Just as more and more attention is being paid to the importance of mental health care, a new study reveals that access to psychiatrists is decreasing. Erin Billups takes a closer look at what could grow to be a major issue as millions more Americans get health insurance.
There's been a recent push to integrate mental health care with physical health care.
But, Tara Bishop, a physician and researcher at Weill Cornell Medical College, says fostering true integration has grown increasingly difficult.
"A colleague and I were discussing how hard it is to find psychiatric care for primary care patients,” said Dr. Bishop.
So they conducted a study and discovered that about half of psychiatrists in the country do not accept health insurance.
"There is such a big difference, almost a 30 percentage point difference in acceptance rates between psychiatrist and physicians of other specialties, about 80 to 90 percent of those physicians take insurance,” said Dr. Bishop.
Columbia University psychiatrist Grant Mitchell says decades of discrimination against mental health professionals is why he and others do not take insurance.
"If you went to see a psychiatrist for an outpatient visit, you were reimbursed for 50 percent. If you went to a medical doctor, you were reimbursed for 80 percent of that fee,” said Dr. Mitchell.
Dr. Mitchell says many psychiatrists also have solo practices with no staff and can't afford the extra paperwork.
The data Bishop used for her study came from 2005 to 2010 statistics. Since then, Obamacare has begun gradually raising reimbursements.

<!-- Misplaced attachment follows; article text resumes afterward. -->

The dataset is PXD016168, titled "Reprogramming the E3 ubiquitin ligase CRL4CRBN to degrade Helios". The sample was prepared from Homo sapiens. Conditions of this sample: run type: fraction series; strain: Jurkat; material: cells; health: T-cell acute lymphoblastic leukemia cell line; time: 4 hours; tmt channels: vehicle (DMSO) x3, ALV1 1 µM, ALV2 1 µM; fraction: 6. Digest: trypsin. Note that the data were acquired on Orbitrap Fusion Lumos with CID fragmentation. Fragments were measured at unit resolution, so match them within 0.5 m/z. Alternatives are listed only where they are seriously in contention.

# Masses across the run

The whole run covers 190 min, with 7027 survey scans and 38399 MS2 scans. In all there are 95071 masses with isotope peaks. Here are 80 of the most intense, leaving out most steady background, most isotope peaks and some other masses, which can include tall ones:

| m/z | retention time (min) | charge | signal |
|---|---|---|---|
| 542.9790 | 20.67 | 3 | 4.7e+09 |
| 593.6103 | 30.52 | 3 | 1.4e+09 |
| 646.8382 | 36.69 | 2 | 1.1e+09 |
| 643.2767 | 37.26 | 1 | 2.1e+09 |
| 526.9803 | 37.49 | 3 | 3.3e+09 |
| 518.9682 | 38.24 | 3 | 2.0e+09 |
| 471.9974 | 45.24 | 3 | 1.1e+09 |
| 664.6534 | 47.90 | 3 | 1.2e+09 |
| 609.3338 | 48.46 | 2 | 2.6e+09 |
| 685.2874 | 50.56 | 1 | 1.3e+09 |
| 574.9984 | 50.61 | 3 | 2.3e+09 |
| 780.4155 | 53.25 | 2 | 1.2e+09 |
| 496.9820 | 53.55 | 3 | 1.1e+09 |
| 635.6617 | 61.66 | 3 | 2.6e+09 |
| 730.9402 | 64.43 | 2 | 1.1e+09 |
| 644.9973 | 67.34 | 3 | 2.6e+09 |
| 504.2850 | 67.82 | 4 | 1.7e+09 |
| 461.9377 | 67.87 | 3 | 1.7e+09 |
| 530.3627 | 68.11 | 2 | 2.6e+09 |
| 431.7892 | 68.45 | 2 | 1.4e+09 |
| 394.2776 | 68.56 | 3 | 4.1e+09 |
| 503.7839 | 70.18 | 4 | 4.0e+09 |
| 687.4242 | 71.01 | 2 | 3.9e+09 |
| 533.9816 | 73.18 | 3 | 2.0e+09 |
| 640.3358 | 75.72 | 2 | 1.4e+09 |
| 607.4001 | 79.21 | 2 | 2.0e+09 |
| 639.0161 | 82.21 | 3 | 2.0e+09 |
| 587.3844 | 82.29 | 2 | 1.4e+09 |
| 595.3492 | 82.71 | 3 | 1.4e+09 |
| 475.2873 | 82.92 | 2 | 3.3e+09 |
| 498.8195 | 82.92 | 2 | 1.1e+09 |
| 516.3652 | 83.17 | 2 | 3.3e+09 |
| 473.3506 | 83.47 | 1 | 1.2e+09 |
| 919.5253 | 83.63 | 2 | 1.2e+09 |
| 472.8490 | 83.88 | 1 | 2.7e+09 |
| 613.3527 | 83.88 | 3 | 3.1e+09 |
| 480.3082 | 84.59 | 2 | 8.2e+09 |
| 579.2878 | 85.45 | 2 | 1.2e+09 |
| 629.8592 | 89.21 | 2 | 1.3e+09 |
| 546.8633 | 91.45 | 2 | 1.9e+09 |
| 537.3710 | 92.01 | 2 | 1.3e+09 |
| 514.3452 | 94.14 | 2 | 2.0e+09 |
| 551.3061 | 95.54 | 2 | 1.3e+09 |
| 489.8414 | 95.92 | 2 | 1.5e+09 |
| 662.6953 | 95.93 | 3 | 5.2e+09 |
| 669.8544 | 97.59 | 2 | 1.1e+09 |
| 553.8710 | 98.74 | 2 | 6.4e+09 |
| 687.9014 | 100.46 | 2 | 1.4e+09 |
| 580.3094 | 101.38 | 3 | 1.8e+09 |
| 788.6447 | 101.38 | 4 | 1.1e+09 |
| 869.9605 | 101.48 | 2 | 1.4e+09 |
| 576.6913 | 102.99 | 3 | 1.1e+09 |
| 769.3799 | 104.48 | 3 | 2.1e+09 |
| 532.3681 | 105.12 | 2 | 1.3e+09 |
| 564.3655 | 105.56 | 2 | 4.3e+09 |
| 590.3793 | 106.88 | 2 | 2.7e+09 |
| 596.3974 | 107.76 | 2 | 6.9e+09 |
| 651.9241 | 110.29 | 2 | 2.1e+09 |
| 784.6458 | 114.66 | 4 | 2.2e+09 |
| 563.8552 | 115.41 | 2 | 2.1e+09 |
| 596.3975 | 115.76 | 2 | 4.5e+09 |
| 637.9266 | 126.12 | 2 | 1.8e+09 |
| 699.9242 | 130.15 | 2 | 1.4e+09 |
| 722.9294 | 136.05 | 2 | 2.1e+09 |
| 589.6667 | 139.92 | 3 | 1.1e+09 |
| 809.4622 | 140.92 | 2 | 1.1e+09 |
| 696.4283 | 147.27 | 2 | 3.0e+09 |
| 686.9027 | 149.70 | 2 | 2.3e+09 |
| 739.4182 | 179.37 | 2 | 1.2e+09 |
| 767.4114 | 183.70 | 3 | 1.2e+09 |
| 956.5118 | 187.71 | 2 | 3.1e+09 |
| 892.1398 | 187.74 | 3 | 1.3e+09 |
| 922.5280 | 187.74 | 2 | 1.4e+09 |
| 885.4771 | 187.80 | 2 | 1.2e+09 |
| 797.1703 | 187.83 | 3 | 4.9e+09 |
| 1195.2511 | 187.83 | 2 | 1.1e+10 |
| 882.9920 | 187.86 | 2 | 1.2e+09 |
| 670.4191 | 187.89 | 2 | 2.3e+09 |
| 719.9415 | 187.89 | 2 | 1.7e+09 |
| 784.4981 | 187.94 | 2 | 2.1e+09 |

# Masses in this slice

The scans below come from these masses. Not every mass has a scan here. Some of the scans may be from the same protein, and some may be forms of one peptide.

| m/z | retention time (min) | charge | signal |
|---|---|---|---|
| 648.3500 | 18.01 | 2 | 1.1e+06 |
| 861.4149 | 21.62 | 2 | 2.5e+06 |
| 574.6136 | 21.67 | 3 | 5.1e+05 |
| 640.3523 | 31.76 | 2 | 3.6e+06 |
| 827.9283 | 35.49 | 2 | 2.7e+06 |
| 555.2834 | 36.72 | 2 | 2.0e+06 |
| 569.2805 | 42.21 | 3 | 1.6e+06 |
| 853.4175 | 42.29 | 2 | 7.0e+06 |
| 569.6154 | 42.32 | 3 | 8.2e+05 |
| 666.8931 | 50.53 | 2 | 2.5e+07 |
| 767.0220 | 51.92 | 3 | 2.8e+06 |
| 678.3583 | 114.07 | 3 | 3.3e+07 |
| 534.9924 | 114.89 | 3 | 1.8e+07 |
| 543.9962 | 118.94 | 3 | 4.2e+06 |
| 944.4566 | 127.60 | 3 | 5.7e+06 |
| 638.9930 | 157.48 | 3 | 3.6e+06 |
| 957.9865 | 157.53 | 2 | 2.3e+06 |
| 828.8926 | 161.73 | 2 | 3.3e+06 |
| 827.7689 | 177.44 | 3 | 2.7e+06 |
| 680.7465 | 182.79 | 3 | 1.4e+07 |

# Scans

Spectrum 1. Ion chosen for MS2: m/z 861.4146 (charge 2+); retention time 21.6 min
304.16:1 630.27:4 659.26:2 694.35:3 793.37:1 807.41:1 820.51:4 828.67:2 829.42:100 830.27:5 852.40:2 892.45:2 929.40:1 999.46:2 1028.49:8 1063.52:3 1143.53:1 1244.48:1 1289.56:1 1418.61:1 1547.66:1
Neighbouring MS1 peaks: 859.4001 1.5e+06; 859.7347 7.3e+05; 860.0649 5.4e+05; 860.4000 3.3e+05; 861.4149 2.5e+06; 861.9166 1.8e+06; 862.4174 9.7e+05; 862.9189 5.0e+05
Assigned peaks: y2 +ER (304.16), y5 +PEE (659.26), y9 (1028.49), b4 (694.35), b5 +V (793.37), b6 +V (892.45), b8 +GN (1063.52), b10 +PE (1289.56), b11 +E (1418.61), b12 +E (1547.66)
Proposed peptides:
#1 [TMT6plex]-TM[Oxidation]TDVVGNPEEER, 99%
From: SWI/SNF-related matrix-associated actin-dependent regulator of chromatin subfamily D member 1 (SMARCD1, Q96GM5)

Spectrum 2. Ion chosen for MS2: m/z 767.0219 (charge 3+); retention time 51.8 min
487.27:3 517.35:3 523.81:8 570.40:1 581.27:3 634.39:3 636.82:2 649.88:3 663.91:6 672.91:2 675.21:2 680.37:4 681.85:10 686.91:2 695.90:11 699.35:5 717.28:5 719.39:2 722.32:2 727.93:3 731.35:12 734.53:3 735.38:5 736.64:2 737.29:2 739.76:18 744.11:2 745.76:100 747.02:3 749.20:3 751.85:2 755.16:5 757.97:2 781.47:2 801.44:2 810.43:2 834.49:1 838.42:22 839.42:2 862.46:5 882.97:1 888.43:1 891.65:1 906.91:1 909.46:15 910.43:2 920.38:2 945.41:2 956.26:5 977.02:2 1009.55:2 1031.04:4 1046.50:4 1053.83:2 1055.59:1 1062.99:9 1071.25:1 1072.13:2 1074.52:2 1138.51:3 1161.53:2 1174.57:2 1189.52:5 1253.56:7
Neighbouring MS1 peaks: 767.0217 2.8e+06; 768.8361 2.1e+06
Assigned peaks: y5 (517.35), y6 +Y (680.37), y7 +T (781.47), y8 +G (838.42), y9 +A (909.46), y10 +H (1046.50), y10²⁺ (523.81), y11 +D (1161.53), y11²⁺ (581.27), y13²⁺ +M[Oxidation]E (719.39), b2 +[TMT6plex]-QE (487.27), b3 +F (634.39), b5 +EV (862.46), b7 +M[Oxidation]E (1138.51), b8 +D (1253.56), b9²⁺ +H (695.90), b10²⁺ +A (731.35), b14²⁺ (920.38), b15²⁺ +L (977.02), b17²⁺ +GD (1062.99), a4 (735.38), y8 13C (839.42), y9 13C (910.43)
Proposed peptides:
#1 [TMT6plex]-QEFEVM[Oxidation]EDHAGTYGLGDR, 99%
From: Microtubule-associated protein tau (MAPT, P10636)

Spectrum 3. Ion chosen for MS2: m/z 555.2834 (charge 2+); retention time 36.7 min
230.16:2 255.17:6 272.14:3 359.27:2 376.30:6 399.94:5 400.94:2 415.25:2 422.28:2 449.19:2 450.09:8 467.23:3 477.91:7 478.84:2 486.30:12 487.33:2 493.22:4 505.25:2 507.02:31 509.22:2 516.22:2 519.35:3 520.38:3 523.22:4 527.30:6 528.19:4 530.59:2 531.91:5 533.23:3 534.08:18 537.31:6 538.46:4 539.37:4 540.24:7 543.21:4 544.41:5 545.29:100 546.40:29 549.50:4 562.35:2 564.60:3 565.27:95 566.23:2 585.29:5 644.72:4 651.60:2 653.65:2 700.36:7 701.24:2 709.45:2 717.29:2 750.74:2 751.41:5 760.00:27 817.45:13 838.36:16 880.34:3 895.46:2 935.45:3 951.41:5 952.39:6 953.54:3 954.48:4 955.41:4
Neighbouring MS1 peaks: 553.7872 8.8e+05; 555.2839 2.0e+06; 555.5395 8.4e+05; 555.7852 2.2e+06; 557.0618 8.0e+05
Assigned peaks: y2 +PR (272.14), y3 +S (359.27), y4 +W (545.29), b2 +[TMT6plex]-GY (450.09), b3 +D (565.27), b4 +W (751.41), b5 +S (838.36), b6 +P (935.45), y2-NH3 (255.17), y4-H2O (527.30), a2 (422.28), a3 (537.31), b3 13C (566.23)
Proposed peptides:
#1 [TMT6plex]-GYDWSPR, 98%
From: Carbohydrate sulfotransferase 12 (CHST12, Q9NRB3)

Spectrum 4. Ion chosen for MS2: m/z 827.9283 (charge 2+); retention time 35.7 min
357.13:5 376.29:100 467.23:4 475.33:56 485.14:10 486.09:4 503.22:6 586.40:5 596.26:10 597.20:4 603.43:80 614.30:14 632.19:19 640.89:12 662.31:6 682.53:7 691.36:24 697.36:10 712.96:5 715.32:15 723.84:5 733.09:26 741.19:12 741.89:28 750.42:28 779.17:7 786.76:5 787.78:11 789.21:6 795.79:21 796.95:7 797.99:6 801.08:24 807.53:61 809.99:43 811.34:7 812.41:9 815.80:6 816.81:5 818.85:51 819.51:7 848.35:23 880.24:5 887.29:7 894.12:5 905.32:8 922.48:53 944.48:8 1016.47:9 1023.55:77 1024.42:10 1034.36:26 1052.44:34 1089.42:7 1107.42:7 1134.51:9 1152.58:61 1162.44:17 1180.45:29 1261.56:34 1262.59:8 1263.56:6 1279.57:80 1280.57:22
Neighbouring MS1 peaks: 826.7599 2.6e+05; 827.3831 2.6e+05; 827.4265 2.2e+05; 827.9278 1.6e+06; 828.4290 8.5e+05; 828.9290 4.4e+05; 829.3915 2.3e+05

But with more and more people getting insurance and less and less practicing psychiatrists, Dr. Mitchell says more needs to be done to meet the growing needs.
"Often times mental health is paid for by one company and your physical health is reimbursed by another even within the umbrella of a single insurance company,” Dr. Mitchell said. “It really revolves around changing the finance mechanisms to encourage integrated care."
So finding a mental health professional can be daunting, but there are resources available.
LifeNet is a city-funded help line that does some of that legwork for you.
"We ask as many questions as we can to get a sense of what their needs are,” said Gloria Jetter, LifeNet clinical supervisor. “If someone doesn’t have insurance we would try to direct them to a clinic or a counseling center that does a sliding fee.”
Dr. Mitchell says he and many other psychiatrists also have sliding fees based on income.
For information on LifeNet and other mental health services offered by New York City, go to www.nyc.gov.